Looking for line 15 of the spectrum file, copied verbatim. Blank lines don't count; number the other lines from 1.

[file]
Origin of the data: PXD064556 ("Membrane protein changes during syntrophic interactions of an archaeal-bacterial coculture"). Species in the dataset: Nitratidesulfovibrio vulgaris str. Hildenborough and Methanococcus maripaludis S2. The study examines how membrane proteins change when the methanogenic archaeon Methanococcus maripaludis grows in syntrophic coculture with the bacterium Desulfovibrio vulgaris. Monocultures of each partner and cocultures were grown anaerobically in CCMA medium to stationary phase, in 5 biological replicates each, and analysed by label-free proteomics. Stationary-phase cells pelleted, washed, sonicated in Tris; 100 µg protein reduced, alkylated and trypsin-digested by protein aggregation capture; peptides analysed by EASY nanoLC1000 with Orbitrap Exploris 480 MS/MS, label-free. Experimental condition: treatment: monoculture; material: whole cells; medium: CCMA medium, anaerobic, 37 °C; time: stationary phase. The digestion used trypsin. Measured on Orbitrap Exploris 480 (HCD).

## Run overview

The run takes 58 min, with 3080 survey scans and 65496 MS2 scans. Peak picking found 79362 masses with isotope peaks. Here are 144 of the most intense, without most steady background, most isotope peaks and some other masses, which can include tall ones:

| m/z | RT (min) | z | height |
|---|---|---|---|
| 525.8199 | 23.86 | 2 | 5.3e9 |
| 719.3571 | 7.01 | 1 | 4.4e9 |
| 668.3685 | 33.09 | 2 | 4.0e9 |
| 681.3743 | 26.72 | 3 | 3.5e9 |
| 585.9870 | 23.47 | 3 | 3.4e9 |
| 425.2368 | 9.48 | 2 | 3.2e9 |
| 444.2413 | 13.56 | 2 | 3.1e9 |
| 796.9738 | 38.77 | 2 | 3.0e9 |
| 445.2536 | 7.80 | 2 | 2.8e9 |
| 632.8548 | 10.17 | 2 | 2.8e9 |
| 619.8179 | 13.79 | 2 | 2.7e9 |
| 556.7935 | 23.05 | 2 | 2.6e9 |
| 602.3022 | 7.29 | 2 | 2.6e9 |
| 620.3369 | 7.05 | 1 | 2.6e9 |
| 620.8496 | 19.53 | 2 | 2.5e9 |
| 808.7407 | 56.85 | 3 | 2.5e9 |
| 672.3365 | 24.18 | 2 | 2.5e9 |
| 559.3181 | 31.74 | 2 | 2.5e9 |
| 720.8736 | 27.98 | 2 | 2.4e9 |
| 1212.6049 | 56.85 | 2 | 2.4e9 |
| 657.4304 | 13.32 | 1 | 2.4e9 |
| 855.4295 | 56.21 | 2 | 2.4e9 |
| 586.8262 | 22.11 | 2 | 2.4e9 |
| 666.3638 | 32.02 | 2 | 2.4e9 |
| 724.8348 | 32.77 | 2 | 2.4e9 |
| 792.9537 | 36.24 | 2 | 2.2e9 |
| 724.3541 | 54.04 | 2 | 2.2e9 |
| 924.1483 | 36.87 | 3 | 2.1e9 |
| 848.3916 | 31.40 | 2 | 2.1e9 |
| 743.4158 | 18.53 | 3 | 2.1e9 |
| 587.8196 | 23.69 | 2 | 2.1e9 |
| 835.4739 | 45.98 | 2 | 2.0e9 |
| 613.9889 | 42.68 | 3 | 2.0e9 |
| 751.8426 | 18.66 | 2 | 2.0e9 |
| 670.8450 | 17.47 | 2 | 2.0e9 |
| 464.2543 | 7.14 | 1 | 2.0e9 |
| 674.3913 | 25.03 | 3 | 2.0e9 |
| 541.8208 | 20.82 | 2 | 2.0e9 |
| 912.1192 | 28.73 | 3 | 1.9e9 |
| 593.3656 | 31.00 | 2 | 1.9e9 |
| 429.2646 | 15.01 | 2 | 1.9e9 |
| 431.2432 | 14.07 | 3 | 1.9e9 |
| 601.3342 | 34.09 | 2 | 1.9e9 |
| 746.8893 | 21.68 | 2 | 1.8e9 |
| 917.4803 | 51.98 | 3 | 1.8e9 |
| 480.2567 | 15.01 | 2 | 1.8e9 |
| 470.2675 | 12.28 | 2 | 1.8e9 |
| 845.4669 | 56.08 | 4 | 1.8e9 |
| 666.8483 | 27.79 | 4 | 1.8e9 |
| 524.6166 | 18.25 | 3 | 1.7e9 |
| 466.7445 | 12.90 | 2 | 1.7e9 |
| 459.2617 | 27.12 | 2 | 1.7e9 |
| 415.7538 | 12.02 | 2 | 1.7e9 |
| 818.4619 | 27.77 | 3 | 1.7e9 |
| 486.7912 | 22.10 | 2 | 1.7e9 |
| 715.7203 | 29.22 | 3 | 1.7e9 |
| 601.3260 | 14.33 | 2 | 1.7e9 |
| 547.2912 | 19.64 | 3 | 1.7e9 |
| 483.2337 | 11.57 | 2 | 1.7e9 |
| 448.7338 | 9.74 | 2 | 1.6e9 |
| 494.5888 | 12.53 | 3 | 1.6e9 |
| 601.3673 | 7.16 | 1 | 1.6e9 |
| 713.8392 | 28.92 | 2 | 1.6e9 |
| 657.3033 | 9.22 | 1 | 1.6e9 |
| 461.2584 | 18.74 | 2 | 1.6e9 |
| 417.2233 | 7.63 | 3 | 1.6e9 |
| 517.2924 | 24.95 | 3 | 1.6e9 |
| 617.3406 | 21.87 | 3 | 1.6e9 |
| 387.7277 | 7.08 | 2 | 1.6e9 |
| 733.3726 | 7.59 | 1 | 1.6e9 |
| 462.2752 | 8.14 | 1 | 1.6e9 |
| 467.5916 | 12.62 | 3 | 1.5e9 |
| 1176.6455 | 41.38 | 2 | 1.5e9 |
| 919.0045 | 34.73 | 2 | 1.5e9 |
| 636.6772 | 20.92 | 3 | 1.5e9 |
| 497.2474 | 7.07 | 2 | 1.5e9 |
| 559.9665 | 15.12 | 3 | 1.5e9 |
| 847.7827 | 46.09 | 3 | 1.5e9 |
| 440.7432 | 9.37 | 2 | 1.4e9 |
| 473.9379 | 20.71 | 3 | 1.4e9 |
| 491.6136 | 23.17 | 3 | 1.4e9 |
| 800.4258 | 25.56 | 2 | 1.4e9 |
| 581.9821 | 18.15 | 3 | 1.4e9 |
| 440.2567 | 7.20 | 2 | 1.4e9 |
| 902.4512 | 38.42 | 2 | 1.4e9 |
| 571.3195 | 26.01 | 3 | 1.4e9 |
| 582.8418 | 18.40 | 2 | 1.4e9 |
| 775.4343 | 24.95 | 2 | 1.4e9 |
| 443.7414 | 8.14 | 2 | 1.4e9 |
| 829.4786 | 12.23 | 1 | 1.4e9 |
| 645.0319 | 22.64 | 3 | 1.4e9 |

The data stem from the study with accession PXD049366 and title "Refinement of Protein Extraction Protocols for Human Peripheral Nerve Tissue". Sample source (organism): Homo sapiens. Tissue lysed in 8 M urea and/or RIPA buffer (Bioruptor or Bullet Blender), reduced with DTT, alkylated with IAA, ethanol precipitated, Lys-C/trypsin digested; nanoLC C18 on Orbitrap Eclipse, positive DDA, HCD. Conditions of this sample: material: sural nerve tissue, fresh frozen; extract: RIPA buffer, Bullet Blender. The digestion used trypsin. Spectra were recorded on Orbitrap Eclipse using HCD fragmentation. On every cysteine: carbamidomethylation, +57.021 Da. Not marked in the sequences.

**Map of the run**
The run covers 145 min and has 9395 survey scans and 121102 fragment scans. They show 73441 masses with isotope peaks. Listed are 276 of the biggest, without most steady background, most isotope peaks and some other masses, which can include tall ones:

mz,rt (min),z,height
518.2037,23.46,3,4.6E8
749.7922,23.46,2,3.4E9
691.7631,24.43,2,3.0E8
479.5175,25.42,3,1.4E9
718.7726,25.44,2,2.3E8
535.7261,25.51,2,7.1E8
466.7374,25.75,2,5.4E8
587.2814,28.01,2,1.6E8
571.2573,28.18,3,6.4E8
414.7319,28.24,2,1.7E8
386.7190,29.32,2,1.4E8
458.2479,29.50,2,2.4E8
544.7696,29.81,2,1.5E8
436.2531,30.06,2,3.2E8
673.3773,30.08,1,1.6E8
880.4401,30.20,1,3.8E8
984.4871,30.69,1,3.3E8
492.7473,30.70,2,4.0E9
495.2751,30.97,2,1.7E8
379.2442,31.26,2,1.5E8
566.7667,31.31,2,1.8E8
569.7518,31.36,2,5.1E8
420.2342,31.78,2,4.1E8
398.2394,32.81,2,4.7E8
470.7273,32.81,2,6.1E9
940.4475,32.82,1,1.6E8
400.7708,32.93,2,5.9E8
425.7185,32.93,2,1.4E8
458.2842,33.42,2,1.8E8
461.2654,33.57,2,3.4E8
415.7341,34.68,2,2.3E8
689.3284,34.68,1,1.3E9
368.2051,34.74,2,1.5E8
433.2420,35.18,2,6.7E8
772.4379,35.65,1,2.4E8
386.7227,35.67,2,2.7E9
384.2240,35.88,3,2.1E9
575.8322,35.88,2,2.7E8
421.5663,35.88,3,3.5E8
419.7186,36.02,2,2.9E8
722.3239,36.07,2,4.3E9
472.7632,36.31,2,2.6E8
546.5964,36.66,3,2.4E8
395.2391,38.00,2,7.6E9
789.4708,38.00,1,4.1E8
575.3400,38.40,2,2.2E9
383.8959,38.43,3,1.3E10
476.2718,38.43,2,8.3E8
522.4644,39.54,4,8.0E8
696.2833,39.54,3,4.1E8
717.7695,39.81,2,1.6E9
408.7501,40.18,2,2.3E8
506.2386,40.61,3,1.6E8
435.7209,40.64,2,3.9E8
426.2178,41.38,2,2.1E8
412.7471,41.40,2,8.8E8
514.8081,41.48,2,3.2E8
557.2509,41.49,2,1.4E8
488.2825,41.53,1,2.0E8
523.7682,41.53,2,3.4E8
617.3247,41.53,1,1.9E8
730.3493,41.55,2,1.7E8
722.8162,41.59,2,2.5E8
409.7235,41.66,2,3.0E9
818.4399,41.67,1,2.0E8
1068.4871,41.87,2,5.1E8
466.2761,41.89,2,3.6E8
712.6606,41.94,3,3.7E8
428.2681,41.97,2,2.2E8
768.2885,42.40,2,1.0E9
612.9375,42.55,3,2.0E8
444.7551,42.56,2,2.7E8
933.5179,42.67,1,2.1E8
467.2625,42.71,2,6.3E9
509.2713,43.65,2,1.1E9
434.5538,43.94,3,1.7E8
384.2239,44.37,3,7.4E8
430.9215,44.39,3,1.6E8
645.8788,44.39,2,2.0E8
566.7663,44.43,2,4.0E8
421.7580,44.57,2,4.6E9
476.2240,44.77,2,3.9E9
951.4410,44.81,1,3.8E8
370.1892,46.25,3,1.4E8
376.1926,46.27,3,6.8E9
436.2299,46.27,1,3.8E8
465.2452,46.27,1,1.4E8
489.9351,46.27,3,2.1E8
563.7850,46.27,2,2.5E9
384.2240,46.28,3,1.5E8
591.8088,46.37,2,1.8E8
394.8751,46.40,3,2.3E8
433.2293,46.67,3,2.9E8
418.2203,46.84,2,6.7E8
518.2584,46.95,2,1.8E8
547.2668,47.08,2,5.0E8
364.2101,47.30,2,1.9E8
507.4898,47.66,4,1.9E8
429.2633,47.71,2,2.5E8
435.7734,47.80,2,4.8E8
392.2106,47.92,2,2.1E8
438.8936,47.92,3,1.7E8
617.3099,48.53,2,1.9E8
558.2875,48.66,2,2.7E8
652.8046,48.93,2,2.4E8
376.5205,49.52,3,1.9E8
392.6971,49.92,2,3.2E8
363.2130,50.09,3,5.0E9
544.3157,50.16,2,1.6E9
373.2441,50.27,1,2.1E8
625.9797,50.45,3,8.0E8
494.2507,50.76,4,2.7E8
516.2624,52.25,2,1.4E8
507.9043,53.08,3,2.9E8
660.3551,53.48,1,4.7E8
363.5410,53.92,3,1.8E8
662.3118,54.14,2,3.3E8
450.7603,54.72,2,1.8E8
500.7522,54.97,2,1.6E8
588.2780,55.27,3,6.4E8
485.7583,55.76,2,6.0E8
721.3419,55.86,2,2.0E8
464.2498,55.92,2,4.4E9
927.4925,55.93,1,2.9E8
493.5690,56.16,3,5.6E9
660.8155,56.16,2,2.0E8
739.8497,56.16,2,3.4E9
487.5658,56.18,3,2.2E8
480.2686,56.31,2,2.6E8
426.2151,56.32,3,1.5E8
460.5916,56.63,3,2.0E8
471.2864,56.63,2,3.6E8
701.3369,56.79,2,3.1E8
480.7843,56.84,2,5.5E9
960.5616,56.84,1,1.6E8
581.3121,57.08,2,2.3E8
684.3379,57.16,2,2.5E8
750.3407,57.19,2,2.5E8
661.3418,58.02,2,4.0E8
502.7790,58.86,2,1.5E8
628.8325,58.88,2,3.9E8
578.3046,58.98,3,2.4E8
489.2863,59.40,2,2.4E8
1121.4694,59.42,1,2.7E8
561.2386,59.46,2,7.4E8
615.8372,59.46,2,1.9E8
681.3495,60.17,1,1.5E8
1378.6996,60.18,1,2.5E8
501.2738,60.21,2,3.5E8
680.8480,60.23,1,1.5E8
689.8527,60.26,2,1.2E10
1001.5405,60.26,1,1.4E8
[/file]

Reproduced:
| 632.8548 | 10.17 | 2 | 2.8e9 |